How Do I Lease My Facility?

Your facility is under development, the local community and other stakeholders, partners and investors have lined up to enthusiastically support the project because it is rooted in a strong shared vision and you have selected tenants through a Call for Proposals.

You will now need to formalize arrangements with your selected tenants and prepare them for the transition to a new workspace or live/work space. When a project is still in development Artscape makes an offer to lease to selected tenants; this is a legally binding agreement under the Commercial Tenancies Act that sets out the terms and conditions of the lease that will eventually be signed. Finally, a Commercial Sublease is signed by Artscape and the new tenant, again a legally binding agreement under the Commercial Tenancies Act.

In certain situations Artscape will issue licences instead of a sublease. Legally, there are some fundamental differences between a sublease and a license. A sublease is a grant of a proprietary legal interest in the premises, whereas a license is a grant of a right to use the premises. In other words, the license would not grant exclusive possession of the premises but would only grant the right to exclusive use of it.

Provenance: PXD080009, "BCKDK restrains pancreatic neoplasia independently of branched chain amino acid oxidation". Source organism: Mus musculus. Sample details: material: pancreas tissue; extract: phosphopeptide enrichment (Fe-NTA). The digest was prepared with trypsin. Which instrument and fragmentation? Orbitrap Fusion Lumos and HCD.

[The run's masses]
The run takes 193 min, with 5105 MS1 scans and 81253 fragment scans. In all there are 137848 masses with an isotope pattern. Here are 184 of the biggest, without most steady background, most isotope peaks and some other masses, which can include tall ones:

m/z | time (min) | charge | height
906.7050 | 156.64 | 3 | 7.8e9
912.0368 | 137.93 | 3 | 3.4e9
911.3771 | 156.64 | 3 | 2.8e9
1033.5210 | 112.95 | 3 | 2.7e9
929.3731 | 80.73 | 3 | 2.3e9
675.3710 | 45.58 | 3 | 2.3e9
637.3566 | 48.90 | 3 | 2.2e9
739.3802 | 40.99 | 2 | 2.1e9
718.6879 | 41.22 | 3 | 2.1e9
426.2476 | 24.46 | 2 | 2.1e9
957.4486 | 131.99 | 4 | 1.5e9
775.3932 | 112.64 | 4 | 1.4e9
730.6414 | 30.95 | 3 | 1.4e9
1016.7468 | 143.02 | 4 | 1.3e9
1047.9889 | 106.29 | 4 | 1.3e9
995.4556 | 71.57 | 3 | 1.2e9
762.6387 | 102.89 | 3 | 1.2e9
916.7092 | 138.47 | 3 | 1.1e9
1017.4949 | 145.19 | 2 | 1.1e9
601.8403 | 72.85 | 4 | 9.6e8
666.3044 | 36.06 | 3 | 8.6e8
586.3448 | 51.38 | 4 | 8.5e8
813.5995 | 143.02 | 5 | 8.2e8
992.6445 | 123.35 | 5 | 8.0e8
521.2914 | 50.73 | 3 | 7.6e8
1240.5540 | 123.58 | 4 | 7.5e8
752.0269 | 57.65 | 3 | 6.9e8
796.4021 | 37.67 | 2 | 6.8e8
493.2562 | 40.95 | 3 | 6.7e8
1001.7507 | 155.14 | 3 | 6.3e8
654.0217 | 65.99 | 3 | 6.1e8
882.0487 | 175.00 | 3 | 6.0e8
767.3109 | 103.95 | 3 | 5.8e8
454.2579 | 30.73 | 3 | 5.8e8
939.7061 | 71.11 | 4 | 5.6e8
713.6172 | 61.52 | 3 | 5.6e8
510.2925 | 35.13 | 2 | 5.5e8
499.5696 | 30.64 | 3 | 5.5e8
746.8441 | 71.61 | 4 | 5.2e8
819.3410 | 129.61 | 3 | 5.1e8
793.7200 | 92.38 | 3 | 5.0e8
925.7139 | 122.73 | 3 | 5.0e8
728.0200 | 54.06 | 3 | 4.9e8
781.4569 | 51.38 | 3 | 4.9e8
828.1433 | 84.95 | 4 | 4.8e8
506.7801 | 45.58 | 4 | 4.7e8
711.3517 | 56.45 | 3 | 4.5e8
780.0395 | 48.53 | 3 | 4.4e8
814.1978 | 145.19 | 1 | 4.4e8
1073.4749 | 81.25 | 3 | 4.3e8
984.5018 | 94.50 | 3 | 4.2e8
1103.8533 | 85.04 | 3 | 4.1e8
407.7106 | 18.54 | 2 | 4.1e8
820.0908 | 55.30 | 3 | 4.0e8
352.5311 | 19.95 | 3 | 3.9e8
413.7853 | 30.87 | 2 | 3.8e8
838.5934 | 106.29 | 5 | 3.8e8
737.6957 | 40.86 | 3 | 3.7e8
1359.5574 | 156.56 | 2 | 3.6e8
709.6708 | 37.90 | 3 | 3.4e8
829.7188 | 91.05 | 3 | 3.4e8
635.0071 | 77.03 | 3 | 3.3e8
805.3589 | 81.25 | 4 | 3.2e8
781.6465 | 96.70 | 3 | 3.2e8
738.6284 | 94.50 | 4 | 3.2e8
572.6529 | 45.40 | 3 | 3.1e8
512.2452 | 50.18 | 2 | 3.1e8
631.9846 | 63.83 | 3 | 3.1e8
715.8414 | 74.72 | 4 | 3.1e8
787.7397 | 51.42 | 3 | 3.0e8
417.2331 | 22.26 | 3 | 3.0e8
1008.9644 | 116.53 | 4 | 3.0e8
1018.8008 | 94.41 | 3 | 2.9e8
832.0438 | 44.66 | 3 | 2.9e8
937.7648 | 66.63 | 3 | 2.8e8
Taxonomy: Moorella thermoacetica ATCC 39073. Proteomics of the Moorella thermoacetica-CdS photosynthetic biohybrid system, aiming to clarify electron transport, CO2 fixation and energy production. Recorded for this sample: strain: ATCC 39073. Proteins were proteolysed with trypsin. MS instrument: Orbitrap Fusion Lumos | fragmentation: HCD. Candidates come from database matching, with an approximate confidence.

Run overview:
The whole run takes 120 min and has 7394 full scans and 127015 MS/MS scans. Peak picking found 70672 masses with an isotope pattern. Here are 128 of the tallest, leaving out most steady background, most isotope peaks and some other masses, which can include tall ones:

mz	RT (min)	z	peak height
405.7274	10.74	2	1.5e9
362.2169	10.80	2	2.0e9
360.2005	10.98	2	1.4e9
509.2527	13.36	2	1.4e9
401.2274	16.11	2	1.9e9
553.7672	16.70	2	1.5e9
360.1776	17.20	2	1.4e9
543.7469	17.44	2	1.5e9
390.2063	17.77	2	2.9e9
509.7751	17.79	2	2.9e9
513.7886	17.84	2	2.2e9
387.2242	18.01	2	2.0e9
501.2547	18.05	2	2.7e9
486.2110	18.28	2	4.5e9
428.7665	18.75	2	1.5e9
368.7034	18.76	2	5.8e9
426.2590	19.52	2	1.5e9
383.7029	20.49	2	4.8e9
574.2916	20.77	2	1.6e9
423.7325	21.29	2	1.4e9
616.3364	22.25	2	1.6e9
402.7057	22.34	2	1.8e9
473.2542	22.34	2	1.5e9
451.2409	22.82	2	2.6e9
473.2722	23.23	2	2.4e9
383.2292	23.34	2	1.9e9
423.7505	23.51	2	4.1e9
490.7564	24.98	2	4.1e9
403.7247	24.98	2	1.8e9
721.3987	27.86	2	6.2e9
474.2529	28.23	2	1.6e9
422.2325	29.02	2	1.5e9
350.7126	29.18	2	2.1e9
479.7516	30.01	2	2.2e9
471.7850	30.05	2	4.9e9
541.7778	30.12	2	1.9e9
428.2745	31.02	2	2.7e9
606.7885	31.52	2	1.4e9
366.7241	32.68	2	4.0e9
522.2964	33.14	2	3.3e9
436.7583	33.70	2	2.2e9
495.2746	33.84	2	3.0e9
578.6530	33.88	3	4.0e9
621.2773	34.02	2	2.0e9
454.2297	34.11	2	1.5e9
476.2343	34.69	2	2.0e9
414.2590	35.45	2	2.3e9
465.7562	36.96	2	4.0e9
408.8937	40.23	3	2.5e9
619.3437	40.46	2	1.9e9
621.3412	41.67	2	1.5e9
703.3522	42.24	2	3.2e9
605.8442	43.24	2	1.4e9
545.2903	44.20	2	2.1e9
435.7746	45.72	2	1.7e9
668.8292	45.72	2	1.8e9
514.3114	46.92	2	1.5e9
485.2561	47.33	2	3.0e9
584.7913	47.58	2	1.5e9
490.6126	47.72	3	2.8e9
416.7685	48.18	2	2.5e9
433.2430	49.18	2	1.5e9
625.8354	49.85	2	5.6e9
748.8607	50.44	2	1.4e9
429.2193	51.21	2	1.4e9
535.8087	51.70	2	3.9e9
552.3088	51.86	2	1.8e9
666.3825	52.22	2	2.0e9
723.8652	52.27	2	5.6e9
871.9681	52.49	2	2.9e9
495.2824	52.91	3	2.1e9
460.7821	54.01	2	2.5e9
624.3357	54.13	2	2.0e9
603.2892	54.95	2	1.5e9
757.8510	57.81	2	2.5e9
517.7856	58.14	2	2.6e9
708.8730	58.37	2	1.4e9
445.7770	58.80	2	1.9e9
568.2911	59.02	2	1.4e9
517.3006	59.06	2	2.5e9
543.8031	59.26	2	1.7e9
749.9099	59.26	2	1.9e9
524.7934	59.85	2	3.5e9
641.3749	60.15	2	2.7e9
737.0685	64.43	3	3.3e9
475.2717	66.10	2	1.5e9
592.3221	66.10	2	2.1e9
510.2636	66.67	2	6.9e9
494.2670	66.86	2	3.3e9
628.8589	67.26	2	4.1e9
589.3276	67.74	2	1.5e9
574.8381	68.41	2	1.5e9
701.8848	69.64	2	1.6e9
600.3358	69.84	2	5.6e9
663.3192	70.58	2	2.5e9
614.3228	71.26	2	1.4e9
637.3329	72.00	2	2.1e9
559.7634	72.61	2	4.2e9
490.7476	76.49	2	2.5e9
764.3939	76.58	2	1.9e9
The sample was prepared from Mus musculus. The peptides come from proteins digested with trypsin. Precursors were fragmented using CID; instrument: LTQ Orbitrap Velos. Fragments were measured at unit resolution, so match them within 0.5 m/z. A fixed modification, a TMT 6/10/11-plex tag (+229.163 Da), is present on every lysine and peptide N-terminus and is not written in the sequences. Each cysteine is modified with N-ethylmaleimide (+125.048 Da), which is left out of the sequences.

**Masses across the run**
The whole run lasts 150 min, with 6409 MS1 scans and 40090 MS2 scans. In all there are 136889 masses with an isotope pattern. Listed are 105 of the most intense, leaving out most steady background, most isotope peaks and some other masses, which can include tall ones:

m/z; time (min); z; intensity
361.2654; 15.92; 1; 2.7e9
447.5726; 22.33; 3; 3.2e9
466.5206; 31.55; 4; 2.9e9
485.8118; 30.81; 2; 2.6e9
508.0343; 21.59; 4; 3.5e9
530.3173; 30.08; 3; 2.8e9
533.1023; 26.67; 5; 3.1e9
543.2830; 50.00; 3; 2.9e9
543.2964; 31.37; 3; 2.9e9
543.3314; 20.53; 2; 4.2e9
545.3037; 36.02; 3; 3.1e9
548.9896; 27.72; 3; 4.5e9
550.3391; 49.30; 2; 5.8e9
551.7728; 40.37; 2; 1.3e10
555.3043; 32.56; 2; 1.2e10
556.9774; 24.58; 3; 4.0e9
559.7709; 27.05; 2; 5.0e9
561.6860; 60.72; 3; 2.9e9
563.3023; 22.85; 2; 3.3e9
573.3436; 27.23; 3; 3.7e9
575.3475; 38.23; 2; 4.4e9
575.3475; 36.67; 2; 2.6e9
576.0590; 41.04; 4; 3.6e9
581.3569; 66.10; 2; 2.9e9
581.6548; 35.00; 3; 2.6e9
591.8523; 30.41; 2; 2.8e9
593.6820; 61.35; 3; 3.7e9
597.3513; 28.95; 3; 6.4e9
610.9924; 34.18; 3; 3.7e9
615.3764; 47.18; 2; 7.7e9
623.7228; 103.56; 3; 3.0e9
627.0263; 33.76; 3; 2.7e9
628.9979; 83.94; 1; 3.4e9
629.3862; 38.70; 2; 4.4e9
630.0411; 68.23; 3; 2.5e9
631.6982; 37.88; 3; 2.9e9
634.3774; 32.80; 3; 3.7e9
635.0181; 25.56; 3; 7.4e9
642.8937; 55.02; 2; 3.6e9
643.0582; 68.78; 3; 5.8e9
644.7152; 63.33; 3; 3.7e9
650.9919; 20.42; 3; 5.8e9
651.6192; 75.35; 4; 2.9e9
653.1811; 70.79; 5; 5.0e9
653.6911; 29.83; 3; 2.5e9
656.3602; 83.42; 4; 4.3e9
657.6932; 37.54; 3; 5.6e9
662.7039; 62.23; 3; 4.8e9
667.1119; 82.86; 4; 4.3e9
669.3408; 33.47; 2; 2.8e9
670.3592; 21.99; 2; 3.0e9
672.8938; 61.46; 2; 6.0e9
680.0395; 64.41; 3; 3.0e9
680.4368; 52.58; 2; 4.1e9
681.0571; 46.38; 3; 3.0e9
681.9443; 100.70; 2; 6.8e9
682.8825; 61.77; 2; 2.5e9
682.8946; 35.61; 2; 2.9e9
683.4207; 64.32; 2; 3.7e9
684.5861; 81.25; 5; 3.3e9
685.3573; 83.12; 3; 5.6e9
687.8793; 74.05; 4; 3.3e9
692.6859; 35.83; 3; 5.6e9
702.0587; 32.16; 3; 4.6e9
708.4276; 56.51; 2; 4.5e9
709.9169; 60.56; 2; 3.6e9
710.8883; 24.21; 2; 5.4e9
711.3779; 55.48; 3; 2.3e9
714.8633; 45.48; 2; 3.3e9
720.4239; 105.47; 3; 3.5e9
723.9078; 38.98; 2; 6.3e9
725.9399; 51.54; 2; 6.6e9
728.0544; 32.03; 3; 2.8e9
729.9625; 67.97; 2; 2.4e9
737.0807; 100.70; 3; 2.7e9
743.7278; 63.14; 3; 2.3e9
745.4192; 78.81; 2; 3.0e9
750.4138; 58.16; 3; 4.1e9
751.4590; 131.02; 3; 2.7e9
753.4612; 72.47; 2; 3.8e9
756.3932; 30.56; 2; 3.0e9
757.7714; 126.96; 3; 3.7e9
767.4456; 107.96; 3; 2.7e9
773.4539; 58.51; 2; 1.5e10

Because Artscape recognizes that the artistic life is often a fluid one, our leases provide termination clauses. Generally, a commercial tenant can vacate their studio and terminate their lease on the last day of a month upon giving 90 days prior notice in writing (60 days for residential tenants). The notice period can be longer depending on your needs (as the landlord). This should be identified in your lease.

Artscape’s residential tenants sign a residential tenancy lease , governed by the Residential Tenancies Act, and, in the case of rent geared to income (RGI) housing, governed by the Social Housing Reform Act. To read more about the different types of commercial (workspace) and live/work spaces developed and operated by Artscape please see Introducing Artscape’s Creative Spaces.

It may be the case that your tenants are making their first move to a permanent workspace or live/work space and the rights and obligations of tenancy will need to be carefully explained to them. Prospective tenants should be encouraged to take legal advice as necessary.

Whether or not your tenants are “first timers” they will still need to be introduced to the particular values and vision of your project and to the every-day practicalities of working in a multi-tenanted and perhaps publicly accessible facility. Artscape provides a Tenant Charter setting out the understanding between Artscape and the artists and organizations living and working in Artscape buildings. The charter explains how getting involved in an Artscape project is about more than just becoming a tenant; it is about joining Artscape and other tenants in their efforts to further Artscape’s work. It’s also about keeping each other safe and working to ensure a fair, open and supportive tenant community.